The Maturation of M&A in India
Klaas Oskam, managing director at investment bank Signal Hill, provides insight on the changing dynamics of India's deal community
Investment bank Signal Hill Capital Group LLC is coming up on the one-year anniversary of its launching an office in India, and since then, a lot has changed.
The firm opened Signal Hill Capital Advisory India Pvt. Ltd. in Bangalore in response to the rapidly changing Indian economy. With India's becoming a major contributor in global economics as an emerging market, the dynamics of dealmaking have evolved throughout the country.
Mergers & Acquisitions spoke with Signal Hill's head of India, managing director Klaas Oskam, about what's in store for dealmakers looking to tap into the world's seventh largest country.
How has M&A in India changed?
Eight years ago, M&A was by and large a novelty. Today, there is more private equity and venture capital driving the market. Companies are more familiar with M&A processes, so the market has matured a considerable amount. Generally, investor interest is up, and foreign direct investment levels have seen a multifold increase. If you look at the number of PE firms now, versus the number of firms in the country then, many of the leading players have set up shop. For instance, Kohlberg Kravis Roberts & Co. (NYSE: KKR), Bain Capital LLC, Advent International, Providence Equity Partners, Apollo Global Management LLC (NYSE: APO), TPG Capital LP, TA Associates Inc. and Summit Partners LP have all launched India offices during the last several years.
The last 12 months, however, have not been the easiest in terms of India growth. The country saw about 5.5 percent growth across the board, down from 7 to 9 percent in the years before. The market just hasn't matured as much as the U.S. market.
Where is there the most deal activity?
Technology, media and telecom are definitely active. So are the industrial and consumer products and pharmaceutical and healthcare space. There's also a fair amount of activity in education and, over the next couple of years, large amounts of capital will go into infrastructure projects in order to build out roads, airports and power plants. It's a long-term process. The lower middle market is very active, but large scale M&A and pure initial public offering activity has been lackluster. Only in December and January has it started to pick up again.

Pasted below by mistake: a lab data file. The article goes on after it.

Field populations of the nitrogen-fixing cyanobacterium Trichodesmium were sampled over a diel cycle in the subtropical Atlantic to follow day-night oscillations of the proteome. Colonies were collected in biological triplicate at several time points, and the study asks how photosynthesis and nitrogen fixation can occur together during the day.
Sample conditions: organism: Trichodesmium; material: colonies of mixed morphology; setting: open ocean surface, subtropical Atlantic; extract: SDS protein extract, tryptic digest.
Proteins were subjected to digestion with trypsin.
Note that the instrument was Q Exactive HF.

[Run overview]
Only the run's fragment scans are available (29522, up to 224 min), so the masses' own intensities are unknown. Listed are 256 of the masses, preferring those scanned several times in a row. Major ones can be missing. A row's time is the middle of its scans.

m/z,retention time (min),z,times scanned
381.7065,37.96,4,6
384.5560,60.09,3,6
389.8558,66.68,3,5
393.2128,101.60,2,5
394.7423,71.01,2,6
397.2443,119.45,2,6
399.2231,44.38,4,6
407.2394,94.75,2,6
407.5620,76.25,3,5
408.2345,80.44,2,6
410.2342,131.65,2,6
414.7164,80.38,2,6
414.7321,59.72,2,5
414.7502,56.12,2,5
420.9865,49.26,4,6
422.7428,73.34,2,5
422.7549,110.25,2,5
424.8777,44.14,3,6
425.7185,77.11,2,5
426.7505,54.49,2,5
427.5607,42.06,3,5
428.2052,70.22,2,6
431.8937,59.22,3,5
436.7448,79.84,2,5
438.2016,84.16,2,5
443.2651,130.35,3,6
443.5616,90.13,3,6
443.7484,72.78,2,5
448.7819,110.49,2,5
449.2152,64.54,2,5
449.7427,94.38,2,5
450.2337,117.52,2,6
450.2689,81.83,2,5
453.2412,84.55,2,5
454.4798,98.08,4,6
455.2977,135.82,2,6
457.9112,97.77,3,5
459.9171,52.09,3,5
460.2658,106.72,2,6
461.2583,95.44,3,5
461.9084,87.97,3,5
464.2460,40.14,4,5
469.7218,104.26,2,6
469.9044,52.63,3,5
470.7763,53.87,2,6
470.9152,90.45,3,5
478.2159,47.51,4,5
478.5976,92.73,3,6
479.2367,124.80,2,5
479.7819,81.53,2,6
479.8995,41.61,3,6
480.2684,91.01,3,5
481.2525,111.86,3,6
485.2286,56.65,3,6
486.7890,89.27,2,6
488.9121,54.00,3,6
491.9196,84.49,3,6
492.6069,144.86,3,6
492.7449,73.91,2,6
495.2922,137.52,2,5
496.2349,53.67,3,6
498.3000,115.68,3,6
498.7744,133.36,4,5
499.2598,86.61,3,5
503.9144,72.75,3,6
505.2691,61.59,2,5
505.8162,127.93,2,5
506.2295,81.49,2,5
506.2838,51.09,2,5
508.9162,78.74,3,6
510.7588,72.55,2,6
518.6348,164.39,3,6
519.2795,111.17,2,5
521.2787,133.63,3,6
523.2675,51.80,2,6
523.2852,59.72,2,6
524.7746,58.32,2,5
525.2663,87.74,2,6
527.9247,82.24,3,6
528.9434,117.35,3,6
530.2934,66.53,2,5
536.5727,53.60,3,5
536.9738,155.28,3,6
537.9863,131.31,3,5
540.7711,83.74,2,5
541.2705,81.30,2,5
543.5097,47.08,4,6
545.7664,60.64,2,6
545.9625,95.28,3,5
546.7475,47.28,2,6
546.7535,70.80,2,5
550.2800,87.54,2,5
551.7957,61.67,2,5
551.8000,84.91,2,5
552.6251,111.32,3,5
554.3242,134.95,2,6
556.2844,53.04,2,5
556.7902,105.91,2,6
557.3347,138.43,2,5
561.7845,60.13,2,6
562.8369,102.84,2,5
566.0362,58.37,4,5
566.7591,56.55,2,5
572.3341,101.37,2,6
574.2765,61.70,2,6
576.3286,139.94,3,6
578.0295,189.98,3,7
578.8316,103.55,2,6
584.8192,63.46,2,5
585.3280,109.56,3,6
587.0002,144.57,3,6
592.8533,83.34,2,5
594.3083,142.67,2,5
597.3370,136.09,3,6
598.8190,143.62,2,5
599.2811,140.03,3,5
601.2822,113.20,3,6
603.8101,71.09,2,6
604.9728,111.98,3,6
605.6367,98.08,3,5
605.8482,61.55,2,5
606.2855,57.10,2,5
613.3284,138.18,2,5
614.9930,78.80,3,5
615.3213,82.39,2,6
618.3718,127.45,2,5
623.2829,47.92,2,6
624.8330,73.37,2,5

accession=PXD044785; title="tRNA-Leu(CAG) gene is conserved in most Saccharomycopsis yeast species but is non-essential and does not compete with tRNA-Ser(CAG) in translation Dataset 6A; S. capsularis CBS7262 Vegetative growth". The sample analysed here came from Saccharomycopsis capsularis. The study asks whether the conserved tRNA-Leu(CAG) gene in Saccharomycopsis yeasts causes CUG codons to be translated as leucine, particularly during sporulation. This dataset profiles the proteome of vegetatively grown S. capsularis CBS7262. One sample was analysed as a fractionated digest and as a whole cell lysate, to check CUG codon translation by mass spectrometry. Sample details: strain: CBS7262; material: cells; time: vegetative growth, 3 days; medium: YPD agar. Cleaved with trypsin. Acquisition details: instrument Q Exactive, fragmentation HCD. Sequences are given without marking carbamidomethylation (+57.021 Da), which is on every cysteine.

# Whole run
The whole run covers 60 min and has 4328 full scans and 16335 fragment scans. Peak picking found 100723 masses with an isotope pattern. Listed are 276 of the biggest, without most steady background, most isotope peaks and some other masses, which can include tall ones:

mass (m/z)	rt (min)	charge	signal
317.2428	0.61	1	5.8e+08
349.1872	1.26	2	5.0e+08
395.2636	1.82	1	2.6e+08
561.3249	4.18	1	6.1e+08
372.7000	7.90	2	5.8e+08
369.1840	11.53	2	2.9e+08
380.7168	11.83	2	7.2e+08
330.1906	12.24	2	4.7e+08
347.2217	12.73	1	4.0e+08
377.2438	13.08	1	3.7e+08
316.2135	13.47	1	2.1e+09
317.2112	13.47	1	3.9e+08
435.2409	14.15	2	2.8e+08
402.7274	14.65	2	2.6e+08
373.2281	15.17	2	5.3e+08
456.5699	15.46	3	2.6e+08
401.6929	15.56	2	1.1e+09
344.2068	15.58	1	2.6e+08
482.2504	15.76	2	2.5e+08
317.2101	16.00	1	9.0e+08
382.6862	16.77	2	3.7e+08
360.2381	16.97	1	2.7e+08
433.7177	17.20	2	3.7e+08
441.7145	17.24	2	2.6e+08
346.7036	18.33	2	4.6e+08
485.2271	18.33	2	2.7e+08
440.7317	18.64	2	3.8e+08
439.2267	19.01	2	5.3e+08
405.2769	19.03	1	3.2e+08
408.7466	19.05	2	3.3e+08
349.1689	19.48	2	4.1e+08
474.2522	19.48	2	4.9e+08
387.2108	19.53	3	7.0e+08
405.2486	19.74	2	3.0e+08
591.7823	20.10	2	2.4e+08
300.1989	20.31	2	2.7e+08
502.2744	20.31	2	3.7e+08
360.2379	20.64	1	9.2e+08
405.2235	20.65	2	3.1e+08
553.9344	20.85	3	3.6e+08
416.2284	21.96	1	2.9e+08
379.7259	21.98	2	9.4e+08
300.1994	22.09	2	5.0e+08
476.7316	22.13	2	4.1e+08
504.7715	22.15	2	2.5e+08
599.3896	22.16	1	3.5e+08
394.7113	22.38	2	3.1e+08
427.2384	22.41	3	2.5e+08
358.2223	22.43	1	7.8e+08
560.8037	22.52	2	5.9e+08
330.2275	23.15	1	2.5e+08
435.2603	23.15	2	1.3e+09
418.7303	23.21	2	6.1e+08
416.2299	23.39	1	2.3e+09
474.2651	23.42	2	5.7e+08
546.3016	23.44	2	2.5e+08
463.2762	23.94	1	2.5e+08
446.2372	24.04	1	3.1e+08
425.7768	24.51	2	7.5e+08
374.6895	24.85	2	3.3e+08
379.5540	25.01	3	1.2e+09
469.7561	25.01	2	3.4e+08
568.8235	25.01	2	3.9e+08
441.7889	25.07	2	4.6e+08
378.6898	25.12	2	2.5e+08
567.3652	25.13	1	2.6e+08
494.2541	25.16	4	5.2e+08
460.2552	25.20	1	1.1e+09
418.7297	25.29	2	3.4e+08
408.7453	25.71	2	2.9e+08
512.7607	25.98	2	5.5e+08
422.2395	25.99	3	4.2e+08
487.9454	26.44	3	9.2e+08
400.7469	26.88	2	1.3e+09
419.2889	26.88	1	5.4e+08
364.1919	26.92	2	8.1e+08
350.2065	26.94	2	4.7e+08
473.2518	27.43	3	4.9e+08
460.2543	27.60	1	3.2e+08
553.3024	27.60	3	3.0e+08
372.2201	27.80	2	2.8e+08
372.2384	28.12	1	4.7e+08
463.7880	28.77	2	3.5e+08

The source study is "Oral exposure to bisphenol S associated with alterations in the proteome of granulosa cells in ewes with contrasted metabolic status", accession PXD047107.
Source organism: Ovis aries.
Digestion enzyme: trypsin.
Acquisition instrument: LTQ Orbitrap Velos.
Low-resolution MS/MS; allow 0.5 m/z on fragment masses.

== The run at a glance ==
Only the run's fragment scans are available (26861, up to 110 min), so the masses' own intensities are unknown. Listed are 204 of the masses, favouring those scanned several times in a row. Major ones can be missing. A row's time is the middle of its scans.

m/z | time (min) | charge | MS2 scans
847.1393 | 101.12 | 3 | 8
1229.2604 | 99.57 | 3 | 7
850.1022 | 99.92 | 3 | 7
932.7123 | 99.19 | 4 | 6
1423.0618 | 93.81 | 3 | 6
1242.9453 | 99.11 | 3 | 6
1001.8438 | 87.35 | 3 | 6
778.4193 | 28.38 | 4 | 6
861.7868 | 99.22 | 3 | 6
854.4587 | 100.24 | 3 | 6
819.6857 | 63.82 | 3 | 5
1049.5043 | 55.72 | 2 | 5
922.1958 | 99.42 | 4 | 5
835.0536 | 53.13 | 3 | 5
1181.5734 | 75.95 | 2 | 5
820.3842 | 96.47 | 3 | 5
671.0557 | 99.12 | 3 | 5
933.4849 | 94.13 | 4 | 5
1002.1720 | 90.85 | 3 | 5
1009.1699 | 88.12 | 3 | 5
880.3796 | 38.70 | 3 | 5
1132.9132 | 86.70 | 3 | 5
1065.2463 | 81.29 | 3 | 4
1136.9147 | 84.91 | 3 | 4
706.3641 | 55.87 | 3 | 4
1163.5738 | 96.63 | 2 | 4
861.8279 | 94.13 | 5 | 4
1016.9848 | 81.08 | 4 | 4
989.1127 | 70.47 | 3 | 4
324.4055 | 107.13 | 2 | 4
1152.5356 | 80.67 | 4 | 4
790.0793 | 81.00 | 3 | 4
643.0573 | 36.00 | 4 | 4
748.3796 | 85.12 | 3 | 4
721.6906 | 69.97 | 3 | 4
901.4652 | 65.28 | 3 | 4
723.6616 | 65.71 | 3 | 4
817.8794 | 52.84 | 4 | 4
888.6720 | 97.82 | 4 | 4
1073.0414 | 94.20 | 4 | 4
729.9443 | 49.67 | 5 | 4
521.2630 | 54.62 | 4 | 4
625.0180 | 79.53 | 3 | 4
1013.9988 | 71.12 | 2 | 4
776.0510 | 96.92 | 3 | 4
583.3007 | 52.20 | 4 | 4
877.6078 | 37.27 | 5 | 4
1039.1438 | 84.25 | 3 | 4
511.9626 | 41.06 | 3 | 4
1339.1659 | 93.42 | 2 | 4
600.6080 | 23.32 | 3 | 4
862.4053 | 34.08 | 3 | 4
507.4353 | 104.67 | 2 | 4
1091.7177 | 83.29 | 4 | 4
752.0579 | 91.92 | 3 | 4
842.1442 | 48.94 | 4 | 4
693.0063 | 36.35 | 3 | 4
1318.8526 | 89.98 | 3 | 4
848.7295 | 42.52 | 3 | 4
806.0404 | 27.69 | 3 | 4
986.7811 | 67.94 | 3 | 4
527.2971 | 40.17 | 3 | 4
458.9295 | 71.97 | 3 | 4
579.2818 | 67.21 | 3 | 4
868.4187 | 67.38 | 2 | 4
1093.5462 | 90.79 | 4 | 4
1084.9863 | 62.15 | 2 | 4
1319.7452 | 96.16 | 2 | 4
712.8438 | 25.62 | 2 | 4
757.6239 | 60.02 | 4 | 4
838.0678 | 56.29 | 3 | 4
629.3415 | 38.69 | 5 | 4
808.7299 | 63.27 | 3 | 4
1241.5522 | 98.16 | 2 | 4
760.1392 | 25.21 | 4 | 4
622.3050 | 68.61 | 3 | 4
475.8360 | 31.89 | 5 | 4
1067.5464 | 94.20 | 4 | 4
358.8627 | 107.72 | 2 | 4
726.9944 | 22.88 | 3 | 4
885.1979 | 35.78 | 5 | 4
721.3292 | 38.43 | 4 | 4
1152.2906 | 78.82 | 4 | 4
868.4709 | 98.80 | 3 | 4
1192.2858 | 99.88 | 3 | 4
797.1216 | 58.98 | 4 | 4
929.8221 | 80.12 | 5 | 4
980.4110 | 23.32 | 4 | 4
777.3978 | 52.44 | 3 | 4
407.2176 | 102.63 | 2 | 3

Telecom tower company Bharti Infratel Ltd. (NSE: INFRATEL) raised $832 million in what was India's biggest IPO in two years. Bharti Infratel is the telecom tower subsidiary spun out of the largest telecom operator in India, Bharti Airtel. There aren't many big M&A deals, but activity is starting to pick up.
What new challenges does Signal Hill India face in 2013?
The market is going to be pretty decent, but not extremely buoyant. But if you're focused on the middle market, the amount of activity continues to be healthy. We have just seven people in the India office, as opposed to 60 in the U.S. Over the next 12 months, we expect healthy deal flow, and a lot of it will be centered around capital raises for high growth companies primarily in the technology sector. We also expect larger deals and a more robust IPO market in the second half of 2013. More opportunities are opening up.
What are the main cultural differences between U.S. dealmakers and Indian counterparts?
Years ago, there was a big cultural difference. Now it's more similar to the U.S. market, but we're still different. If you're an investor or buyer, it's important to build a good rapport with Indian business owners and many Indian businesses continue to be family owned and managed. Also, eight years ago, few companies would take a rational view and act on the right time to monetize and sell. Now, they take a more Anglo-Saxon approach, but there's still more sensitivity around that. The personal connection is more important.
Why is the government slow in improving infrastructure?
The market is slow because, on account of the economic slow-down, there are budget and funding constraints. Furthermore, there has been a level of policy paralysis and many bureaucrats are no longer willing to take a call on large projects. But when the elections happen in 2014, that could bring more stability. In general, between September and December, we've seen an attempt on the part of the government to reform.
How will tax reform in India help dealmakers?
Deal momentum was at its lowest point in the second quarter of 2012 because of certain tax changes that were announced in March 2012 and were to become effective from April 2013 onwards. Those changes were retroactive in nature, and foreign direct investments started to dry up. The government realized this, and so in July when P. Chidambaram returned as finance minister, an independent committee was formed to review these proposed tax changes. This committee has now come up with its recommendations, and the government will likely take the sting out of most of the proposed changes. That should significantly improve the momentum of the country.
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